DECA’s next step

Caitlin Bambery, section editor

For more than 19 years, Edina High School DECA has made it to International Career Development Conference (ICDC), and this year was no exception. This year, 55 team members qualified for the State competition, and 10 students qualified for ICDC. The DECA competition is separated into two types—role-plays and presentations— in which many subsect areas exist. The competition also requires a standardized test regardless of competing with role-plays or a presentation. 

At state, the score that determines if a team moves on to ICDC depends on their area of competition. Two ICDC qualifiers, sophomore Mina Bhargava and junior Jimmy Vu, participate in role-plays. Their scores depend on their role play and a standardized test of their area’s curriculum. Roleplay requires public speaking skills and quick thinking. In a roleplay, competitors could be presenting to a client, creating a campaign, initiating a business deal, and more. Bhargava, who competes in Retail Merchandising Series and placed second at state, is preparing for ICDC by practicing roleplaying with Mr. Gallagher, who is the DECA teacher at EHS. “He helps guide us through the process [of competing] and gives us feedback after practice role plays,” Bhargava said. In contrast, Vu, who competes in Principles of Finance and placed fourth at state, is preparing with curriculum-based practice tests. Vu was drawn into DECA through his interest in business and his love of competition. “I’ve had an interest in business throughout my life, along with finance and economics,” Vu said.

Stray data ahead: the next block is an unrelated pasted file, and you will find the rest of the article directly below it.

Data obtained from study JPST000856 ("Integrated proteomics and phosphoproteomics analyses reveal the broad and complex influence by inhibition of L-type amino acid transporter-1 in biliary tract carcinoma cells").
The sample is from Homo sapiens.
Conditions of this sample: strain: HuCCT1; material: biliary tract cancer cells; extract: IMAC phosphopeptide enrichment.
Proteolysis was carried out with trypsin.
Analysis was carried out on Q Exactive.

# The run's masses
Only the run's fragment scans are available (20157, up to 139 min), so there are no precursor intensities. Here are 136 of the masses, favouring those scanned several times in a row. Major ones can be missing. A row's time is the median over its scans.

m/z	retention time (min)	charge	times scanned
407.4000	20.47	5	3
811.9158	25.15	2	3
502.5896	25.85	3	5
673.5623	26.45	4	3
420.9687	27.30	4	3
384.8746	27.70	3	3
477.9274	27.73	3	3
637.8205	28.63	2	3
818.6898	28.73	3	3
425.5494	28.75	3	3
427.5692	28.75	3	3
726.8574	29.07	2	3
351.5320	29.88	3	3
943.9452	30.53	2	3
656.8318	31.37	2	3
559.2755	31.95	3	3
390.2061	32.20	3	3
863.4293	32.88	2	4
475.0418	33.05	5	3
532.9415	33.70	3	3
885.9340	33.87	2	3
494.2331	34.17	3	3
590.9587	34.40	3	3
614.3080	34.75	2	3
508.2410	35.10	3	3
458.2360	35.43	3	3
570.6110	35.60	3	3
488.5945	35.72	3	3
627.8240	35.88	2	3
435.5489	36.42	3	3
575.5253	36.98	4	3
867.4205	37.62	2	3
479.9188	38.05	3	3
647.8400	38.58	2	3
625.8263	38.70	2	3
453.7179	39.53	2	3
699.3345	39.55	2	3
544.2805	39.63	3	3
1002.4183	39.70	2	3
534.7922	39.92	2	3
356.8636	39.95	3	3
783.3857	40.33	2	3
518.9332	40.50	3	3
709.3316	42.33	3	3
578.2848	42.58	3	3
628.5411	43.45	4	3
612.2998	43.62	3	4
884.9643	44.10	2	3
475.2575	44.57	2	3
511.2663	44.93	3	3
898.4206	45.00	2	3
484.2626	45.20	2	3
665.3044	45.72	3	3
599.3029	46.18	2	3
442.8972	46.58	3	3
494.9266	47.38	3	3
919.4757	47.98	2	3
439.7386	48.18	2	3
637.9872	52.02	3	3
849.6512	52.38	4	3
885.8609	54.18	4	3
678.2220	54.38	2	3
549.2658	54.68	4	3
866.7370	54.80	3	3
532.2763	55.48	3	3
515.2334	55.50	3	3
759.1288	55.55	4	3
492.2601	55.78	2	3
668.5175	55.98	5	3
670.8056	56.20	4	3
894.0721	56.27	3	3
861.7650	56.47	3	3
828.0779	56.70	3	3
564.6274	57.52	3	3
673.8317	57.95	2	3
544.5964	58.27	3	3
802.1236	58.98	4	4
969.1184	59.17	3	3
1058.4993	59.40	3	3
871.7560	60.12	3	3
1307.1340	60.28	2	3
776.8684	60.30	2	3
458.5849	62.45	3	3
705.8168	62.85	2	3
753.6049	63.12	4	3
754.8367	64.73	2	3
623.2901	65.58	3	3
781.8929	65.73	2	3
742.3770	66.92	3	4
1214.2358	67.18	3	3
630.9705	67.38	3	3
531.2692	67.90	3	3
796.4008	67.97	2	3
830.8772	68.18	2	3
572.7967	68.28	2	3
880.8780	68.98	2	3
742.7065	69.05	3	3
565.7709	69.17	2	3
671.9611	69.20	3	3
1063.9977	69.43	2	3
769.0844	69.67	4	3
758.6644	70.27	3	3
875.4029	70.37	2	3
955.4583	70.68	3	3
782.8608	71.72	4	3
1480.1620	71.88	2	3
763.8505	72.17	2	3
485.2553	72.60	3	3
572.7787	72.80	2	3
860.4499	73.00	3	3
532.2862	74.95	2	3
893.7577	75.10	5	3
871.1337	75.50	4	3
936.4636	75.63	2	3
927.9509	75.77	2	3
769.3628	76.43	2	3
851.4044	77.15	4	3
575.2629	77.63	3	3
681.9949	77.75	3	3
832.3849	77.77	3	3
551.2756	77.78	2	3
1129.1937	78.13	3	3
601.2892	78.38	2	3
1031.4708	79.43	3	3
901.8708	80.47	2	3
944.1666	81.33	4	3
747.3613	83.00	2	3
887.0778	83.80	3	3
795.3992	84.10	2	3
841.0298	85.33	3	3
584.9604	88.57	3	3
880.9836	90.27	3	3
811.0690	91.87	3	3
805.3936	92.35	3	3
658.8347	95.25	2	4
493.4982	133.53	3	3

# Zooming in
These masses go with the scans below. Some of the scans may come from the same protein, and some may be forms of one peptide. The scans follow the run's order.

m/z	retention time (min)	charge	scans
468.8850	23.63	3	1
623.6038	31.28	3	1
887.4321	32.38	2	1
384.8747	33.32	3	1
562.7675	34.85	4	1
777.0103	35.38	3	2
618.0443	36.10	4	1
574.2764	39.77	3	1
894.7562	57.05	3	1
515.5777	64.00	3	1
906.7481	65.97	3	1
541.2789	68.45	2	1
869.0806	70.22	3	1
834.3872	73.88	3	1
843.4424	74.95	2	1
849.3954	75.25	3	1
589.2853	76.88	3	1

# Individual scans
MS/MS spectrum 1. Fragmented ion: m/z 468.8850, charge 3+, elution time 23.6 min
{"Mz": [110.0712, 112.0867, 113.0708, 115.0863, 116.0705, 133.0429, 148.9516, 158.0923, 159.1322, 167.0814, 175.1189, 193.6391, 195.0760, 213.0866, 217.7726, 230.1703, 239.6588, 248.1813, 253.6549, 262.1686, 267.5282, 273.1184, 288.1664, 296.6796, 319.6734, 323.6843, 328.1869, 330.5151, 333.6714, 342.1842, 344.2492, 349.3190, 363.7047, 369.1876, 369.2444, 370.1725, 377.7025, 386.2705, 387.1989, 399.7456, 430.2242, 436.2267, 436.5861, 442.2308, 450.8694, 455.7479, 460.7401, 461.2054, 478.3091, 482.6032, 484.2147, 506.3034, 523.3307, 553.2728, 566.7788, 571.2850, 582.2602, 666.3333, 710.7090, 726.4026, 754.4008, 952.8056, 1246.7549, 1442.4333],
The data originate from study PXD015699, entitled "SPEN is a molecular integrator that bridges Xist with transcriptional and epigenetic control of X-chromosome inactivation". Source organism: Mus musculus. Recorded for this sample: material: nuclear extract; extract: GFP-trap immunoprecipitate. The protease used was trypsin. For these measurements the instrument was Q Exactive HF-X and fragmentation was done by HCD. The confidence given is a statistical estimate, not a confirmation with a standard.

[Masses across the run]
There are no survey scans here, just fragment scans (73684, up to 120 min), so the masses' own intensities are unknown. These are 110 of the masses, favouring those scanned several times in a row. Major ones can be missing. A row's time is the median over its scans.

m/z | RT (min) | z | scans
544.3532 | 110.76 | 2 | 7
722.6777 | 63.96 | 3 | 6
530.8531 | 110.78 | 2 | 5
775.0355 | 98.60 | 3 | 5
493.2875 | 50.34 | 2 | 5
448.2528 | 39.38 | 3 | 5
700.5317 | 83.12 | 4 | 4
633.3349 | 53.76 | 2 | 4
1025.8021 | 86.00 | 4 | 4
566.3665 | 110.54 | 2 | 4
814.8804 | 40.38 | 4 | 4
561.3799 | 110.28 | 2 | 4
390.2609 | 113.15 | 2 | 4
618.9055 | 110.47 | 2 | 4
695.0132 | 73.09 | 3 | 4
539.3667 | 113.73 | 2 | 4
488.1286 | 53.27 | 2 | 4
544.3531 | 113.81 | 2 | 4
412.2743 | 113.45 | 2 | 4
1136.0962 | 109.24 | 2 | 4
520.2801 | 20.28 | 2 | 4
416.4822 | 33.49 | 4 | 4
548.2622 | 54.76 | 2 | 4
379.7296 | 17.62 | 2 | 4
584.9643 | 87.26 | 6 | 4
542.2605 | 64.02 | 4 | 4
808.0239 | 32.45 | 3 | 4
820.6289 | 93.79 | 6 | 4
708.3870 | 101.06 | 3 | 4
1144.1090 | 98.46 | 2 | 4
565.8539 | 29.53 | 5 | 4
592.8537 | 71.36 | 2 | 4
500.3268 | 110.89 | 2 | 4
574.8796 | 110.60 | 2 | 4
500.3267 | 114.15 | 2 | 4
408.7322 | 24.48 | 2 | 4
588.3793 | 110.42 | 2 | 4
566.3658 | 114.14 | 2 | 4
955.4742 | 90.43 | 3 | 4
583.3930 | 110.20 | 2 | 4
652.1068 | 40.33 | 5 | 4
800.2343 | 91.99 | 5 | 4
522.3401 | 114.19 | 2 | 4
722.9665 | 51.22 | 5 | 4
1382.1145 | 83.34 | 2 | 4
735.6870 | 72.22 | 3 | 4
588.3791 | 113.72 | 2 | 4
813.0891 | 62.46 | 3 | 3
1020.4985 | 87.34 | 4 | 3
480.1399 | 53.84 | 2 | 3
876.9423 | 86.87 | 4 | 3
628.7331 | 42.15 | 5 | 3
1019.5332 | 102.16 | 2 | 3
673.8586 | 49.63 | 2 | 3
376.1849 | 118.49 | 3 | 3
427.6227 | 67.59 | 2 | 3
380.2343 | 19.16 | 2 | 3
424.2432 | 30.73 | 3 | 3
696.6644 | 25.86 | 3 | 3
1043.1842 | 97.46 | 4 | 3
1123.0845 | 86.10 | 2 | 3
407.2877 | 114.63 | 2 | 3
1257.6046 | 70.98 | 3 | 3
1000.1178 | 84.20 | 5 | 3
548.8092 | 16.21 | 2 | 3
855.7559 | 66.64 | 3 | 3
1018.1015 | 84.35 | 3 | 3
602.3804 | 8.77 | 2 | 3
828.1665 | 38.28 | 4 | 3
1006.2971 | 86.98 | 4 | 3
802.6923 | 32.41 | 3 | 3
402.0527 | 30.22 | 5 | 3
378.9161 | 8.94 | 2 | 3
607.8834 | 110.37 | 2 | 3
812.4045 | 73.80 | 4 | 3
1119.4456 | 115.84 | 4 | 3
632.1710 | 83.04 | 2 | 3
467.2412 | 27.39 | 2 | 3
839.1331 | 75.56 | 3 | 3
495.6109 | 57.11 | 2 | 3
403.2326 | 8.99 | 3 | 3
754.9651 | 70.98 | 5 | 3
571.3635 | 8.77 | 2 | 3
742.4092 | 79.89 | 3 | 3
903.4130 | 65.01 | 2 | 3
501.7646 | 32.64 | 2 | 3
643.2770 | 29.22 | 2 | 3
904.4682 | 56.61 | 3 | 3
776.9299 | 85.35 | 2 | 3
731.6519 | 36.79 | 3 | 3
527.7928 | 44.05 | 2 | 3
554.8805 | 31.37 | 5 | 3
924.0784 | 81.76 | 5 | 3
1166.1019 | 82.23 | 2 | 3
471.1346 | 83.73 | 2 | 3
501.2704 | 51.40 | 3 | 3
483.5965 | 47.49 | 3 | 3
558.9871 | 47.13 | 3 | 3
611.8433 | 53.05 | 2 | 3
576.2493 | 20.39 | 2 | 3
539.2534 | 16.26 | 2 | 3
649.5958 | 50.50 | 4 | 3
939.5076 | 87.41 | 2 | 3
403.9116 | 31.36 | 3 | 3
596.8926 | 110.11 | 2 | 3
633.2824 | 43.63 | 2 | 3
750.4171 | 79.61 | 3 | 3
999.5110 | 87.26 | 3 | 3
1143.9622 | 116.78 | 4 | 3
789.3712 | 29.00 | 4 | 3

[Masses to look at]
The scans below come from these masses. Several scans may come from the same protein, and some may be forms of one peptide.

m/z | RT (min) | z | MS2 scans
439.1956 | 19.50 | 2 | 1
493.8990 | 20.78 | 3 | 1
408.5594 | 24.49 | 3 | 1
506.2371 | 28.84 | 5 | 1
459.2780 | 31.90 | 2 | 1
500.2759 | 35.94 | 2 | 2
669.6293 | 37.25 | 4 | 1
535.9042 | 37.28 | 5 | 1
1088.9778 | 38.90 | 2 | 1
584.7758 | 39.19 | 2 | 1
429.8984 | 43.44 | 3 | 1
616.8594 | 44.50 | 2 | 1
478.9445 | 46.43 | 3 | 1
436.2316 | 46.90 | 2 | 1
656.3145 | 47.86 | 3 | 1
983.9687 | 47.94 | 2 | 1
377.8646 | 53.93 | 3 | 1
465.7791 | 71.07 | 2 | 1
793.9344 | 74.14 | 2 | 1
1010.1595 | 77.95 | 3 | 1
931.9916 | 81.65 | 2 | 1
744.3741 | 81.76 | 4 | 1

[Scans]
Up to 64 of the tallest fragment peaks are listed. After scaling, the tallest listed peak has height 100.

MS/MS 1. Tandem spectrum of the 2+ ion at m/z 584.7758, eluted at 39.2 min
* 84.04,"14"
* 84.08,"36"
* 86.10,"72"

The other type of competition is presenting. Senior Lia Tabor began participating in DECA last year. At state this year, she placed first for Integrated Marketing Campaign Products and second for Food Marketing. Tabor and Gallagher heavily worked together on her presentation for state, and she routinely took practice tests. “[Gallagher] actually created my theme for the [IMCP] campaign. I always practice with him in the halls, and he’s always been a great confidant,” Tabor said.   

The competition experience, regardless of whether it’s at the regional, state, or ICDC level, depends on what competitors put into it. “There are a lot of students who just came to have fun, but there are also other students that were very competitive. Whatever your mindset is going in is what you get out of it,” Vu said. 

This piece was originally published in Zephyrus’ print edition on April 20.